In 1998, New Jersey mandated universal early-childhood education starting at age 3 for all children in 31 of the state’s urban districts. A recent report found the effects of this early education to be lasting.
The children followed in the study by the National Institute for Early Education Research at Rutgers University in New Brunswick, N.J., were beneficiaries of the New Jersey Supreme Court’s rulings in Abbott v. Burke, which found the state’s previous school funding law unconstitutional when applied to students in the state’s poorer urban districts.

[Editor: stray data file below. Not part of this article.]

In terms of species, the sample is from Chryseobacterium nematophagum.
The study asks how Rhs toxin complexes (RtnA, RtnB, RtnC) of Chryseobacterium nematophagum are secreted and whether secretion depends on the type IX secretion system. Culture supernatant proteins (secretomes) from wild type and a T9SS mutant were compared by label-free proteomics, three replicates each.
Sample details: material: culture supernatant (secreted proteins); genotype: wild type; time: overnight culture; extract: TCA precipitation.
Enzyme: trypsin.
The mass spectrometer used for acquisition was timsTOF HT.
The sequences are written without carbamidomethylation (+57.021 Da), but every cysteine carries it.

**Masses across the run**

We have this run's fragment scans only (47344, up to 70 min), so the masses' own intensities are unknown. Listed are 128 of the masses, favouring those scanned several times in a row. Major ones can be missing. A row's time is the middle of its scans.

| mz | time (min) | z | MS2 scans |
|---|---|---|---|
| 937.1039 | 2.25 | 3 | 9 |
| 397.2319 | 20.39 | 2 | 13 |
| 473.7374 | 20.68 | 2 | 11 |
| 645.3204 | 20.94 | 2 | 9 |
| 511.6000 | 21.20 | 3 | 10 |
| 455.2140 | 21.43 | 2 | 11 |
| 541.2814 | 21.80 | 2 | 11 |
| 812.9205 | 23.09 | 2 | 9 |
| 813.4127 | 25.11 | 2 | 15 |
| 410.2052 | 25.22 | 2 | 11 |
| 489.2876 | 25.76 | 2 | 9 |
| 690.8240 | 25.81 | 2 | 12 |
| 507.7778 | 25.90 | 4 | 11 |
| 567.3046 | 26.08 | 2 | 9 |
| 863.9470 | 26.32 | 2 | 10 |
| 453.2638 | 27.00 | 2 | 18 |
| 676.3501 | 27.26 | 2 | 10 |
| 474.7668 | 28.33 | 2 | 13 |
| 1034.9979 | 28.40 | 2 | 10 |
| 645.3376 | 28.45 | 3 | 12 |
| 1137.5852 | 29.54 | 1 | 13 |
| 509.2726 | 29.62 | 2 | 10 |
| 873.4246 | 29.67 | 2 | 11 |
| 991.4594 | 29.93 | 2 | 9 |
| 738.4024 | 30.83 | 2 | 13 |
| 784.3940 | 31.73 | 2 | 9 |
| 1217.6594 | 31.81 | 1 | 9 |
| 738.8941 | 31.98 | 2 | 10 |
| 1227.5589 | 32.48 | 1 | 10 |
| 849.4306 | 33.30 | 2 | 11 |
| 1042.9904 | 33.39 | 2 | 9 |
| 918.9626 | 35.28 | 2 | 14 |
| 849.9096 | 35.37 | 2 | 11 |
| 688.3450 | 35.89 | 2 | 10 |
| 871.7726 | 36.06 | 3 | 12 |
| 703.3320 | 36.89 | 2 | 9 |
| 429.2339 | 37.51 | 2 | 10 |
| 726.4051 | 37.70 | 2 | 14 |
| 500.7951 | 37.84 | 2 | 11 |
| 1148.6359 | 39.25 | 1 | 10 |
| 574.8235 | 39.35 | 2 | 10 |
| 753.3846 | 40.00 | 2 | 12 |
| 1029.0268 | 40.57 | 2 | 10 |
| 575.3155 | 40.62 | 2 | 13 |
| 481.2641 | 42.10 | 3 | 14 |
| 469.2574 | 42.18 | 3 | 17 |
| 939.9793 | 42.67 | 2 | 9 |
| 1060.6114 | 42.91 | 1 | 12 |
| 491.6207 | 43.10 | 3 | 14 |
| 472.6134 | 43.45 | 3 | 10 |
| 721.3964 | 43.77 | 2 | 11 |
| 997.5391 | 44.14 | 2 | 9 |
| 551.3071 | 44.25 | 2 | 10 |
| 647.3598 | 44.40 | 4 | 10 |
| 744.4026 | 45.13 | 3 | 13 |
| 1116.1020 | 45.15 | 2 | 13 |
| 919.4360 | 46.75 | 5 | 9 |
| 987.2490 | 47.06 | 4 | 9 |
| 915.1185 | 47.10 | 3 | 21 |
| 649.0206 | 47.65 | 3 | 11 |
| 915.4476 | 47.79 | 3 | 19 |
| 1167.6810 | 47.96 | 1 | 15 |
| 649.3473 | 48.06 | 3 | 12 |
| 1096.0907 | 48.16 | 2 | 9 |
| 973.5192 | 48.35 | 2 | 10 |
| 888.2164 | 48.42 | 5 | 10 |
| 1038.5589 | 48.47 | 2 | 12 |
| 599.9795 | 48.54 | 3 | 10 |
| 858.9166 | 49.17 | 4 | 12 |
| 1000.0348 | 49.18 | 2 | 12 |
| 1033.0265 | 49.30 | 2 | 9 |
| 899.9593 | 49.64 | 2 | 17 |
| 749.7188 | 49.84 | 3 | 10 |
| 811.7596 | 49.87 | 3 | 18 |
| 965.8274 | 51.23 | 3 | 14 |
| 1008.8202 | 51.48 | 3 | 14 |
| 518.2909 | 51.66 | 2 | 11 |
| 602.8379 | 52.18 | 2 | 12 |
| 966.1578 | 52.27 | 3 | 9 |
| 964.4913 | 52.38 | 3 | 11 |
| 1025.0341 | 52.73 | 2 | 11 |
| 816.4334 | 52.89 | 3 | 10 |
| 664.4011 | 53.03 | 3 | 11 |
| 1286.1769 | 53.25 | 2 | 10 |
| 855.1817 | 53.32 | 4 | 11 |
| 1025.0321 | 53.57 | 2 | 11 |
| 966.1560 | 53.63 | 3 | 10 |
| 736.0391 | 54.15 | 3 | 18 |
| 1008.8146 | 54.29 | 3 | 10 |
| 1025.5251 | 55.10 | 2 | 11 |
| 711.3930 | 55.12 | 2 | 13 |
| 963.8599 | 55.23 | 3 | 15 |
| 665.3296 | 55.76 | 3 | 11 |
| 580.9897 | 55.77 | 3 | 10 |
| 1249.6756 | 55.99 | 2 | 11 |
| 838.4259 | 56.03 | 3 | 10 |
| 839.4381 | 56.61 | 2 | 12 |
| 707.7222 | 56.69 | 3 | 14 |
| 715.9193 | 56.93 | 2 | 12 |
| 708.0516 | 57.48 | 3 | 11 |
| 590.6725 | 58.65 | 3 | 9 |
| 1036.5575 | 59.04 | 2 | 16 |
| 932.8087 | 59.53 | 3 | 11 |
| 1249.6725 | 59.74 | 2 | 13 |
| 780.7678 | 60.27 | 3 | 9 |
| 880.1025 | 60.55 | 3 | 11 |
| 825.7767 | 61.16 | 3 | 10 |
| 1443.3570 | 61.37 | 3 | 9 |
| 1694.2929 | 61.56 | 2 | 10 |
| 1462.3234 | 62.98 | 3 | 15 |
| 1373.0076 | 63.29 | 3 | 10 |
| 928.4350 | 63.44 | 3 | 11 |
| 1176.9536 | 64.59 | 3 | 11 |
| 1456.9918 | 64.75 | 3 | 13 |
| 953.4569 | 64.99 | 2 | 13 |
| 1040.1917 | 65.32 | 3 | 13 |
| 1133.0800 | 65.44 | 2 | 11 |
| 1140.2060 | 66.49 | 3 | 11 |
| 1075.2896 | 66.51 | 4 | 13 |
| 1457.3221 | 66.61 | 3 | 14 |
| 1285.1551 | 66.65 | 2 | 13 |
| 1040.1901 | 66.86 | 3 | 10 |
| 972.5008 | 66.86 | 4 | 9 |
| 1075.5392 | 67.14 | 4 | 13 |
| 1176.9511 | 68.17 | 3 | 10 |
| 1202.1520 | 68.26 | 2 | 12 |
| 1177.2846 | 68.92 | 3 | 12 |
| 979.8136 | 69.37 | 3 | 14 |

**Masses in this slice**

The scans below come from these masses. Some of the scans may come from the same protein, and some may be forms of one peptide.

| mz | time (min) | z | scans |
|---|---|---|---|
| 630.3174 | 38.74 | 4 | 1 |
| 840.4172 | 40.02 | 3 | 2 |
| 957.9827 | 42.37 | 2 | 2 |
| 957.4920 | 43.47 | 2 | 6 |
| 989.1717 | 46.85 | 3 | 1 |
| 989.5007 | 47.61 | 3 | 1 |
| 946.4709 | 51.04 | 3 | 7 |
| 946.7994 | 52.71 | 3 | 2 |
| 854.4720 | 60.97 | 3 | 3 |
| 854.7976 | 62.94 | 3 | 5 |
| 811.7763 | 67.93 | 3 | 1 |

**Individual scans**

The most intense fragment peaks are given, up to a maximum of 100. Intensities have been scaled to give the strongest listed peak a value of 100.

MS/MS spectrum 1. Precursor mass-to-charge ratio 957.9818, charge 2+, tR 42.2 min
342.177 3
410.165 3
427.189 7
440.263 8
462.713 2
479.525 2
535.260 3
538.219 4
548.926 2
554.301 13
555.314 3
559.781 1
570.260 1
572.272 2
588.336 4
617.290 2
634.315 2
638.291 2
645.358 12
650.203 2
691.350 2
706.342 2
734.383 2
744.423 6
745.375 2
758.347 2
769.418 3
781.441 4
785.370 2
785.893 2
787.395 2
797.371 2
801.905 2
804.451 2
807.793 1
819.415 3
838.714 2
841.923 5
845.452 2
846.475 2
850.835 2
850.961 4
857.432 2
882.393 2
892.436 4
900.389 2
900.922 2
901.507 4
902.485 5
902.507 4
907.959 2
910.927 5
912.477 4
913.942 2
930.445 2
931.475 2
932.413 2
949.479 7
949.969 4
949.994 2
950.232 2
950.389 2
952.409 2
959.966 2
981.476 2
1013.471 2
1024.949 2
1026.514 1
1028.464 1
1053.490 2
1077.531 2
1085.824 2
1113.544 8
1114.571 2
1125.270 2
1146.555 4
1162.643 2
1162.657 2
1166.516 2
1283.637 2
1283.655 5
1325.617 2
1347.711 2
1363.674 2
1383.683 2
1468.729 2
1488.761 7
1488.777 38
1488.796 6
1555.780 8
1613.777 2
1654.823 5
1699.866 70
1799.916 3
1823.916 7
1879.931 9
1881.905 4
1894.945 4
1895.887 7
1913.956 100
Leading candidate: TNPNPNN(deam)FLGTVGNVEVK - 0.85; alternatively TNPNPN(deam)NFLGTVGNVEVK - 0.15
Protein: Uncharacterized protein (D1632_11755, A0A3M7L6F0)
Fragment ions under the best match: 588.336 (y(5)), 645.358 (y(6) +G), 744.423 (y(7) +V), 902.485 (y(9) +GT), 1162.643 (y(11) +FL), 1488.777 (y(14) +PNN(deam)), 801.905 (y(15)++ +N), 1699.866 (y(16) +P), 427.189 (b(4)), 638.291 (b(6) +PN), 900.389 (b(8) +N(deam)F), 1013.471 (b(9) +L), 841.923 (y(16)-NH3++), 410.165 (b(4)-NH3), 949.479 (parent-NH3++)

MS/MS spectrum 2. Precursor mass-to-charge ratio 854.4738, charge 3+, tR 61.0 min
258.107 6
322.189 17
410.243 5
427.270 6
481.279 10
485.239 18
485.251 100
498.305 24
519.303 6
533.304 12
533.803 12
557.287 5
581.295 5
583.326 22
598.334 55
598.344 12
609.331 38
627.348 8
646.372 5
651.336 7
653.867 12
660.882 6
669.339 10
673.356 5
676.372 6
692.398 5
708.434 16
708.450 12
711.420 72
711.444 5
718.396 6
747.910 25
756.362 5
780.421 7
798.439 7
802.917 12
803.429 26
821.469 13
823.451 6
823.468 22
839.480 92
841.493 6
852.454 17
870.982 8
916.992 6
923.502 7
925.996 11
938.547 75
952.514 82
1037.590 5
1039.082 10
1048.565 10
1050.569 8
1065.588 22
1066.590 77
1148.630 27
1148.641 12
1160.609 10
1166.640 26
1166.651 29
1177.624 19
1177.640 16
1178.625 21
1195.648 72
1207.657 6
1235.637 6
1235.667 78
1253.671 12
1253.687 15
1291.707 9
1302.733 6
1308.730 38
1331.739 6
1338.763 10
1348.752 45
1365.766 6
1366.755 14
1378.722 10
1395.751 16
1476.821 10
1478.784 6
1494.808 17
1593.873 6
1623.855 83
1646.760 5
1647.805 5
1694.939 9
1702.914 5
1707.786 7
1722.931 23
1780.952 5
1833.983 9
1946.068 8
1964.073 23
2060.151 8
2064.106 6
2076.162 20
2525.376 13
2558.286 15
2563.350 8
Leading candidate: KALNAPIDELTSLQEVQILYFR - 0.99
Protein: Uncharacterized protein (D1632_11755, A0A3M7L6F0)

For the students, now in 4th and 5th grades, the study found that the Abbott preschool programs increased achievement in language arts and literacy, math, and science. The effects were greater for students who attended two years of preschool versus those who only attended one year. For pupils enrolled for one year, the test-score gains counted for closing the achievement gap between minority and white students over a year of learning by approximately 10 percent to 20 percent. Those gains doubled to 20 percent to 40 percent for the youngsters enrolled in two years of preschool.
A version of this article appeared in the April 03, 2013 edition of Education Week as Early Learning